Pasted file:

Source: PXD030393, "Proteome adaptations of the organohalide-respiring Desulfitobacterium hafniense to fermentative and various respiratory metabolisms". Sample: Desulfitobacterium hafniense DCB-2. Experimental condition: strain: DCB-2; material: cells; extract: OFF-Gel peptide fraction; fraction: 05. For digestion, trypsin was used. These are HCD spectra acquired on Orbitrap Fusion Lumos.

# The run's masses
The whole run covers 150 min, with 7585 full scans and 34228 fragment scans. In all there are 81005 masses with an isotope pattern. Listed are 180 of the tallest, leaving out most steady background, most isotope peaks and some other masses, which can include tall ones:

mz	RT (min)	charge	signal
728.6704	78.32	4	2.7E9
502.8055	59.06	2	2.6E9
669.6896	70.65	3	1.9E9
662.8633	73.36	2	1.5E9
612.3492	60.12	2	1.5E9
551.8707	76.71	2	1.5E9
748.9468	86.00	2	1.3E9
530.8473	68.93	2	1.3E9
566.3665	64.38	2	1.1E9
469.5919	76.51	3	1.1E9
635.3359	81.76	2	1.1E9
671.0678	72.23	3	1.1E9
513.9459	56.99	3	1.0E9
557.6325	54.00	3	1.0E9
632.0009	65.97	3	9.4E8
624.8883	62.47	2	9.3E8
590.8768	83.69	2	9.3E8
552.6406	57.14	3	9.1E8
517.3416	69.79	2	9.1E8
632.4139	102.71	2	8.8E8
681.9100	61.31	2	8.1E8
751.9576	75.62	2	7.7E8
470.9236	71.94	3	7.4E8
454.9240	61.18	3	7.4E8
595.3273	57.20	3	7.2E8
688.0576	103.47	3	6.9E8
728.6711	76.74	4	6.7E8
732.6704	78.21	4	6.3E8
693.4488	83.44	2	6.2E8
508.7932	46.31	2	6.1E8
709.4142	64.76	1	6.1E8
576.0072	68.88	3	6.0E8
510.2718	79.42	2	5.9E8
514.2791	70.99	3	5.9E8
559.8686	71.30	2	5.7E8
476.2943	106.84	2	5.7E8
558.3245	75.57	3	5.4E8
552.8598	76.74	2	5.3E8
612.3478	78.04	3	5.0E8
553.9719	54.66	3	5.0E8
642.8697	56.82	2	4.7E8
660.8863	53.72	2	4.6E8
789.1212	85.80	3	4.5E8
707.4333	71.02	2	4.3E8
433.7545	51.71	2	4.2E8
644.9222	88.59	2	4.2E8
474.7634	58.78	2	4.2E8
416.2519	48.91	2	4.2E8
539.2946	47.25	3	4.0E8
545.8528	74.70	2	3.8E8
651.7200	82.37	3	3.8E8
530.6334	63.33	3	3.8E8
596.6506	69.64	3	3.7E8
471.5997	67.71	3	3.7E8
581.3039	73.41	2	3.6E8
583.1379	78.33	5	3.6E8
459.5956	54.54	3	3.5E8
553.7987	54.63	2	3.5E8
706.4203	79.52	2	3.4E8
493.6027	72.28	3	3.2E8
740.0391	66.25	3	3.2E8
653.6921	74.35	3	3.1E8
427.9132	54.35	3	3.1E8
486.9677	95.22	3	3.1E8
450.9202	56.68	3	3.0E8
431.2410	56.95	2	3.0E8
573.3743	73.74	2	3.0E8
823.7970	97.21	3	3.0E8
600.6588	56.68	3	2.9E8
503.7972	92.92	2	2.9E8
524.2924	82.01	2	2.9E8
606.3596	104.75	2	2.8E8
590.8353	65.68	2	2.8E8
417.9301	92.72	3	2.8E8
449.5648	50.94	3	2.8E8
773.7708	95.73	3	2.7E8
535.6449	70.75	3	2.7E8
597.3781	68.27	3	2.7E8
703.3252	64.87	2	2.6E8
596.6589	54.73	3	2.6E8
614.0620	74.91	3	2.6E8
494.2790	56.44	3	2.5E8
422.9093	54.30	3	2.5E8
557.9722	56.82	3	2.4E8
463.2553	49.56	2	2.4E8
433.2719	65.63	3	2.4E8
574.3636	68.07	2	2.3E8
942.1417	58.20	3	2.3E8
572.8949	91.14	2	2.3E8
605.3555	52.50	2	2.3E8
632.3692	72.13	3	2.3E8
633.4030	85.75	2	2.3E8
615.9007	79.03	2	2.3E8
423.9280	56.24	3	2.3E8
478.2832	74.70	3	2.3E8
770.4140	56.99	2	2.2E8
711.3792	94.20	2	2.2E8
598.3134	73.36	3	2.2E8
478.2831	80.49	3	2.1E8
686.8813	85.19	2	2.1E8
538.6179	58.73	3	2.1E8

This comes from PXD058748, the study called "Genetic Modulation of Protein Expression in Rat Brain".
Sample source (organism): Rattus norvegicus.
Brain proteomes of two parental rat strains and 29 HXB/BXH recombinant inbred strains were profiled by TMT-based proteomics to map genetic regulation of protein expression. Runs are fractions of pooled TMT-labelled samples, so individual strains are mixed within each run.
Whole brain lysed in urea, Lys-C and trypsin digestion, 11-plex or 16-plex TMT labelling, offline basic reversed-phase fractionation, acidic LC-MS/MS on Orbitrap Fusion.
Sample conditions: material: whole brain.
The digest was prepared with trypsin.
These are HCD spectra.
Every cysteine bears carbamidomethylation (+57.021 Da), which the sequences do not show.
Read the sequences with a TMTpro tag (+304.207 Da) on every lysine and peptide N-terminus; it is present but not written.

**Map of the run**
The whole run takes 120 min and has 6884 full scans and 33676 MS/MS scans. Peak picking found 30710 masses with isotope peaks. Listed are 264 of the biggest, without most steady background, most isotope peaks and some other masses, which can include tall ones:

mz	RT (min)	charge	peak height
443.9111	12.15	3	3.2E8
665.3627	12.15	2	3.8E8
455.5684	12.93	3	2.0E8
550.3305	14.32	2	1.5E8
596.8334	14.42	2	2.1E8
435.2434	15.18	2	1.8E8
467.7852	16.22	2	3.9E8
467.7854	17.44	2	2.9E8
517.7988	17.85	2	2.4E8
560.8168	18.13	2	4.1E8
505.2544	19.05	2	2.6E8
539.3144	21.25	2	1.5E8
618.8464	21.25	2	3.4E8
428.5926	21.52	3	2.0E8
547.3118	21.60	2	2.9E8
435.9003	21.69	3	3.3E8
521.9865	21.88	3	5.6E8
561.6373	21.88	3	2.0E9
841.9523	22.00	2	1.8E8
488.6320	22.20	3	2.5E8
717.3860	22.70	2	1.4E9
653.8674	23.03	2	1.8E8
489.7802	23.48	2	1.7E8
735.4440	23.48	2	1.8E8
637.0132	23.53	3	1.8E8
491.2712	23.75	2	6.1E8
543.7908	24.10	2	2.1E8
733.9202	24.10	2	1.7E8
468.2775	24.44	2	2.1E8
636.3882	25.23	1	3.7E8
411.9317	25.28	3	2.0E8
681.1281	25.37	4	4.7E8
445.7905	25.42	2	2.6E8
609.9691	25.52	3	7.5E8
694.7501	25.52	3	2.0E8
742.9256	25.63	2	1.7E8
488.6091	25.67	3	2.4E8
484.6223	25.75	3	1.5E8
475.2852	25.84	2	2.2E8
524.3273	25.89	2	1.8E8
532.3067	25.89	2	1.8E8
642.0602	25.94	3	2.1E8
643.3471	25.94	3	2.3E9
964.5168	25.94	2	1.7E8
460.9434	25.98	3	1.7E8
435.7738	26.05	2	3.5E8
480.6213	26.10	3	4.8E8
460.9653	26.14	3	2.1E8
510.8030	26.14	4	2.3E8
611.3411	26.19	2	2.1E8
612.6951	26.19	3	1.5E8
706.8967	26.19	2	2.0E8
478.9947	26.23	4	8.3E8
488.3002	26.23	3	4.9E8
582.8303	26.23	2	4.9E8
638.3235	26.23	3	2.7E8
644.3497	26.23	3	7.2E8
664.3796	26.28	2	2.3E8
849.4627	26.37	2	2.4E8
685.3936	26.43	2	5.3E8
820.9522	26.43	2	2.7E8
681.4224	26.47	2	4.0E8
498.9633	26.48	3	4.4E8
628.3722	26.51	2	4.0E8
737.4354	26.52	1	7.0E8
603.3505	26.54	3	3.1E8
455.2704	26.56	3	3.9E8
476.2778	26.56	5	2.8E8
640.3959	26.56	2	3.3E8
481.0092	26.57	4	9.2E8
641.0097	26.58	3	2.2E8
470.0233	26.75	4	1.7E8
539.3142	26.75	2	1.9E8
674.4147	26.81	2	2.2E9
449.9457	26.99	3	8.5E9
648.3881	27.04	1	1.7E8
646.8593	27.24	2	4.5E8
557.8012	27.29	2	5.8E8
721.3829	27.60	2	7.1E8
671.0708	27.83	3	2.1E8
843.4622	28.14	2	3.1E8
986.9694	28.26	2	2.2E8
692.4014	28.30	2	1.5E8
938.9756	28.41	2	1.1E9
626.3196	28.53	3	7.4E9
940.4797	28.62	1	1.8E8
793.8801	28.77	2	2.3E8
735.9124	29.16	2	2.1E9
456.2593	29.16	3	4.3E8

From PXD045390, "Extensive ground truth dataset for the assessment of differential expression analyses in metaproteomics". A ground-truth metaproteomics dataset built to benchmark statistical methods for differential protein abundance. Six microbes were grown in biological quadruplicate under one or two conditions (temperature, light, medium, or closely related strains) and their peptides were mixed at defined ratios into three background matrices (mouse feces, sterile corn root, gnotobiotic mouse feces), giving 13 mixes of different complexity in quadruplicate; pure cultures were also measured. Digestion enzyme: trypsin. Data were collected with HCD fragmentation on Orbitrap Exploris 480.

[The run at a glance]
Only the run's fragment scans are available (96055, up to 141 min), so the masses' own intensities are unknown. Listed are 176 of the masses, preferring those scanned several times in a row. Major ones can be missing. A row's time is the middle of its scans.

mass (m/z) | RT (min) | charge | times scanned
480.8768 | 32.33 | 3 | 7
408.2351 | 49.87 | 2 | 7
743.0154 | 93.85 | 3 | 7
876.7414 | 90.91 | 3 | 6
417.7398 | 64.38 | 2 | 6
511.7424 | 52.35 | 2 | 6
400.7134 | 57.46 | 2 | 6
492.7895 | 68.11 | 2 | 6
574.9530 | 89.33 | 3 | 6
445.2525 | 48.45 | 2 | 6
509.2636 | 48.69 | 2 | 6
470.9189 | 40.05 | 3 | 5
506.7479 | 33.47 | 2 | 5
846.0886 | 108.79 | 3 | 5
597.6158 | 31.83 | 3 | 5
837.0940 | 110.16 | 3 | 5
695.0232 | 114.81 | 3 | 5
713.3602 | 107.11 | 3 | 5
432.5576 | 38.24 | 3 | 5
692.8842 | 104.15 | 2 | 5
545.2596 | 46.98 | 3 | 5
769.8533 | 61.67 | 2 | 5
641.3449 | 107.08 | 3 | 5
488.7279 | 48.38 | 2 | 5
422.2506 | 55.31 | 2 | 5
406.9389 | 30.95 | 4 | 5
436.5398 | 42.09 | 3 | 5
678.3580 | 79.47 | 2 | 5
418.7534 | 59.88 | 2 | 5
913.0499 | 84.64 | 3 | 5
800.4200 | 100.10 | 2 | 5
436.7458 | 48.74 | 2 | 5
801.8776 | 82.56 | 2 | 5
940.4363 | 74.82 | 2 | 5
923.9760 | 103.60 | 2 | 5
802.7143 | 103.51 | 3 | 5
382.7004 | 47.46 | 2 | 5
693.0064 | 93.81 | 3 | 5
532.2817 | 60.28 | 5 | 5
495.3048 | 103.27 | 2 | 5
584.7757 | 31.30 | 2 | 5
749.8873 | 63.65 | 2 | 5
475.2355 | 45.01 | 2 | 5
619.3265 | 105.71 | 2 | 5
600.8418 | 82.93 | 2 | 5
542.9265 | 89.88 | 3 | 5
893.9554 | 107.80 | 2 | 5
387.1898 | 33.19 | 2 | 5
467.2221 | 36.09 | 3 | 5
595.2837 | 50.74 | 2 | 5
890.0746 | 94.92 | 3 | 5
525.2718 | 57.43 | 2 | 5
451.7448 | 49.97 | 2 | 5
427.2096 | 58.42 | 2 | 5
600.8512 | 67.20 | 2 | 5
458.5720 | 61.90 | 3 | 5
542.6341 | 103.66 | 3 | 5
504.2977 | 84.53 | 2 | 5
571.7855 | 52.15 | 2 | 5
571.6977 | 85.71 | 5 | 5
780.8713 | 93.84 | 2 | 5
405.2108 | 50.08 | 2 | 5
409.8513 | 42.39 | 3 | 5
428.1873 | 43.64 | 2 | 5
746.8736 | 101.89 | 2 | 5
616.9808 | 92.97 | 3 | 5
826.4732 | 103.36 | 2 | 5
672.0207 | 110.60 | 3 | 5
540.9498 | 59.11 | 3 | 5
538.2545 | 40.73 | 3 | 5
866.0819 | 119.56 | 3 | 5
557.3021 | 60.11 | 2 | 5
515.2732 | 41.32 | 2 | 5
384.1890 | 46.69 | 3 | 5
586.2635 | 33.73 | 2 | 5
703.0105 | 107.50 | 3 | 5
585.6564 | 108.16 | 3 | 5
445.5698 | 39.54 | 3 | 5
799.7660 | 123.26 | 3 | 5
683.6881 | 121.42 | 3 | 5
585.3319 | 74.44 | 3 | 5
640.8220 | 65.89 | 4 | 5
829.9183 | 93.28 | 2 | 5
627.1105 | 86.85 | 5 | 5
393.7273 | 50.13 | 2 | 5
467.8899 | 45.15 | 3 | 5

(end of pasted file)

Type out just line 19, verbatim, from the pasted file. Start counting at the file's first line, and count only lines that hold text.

632.0009	65.97	3	9.4E8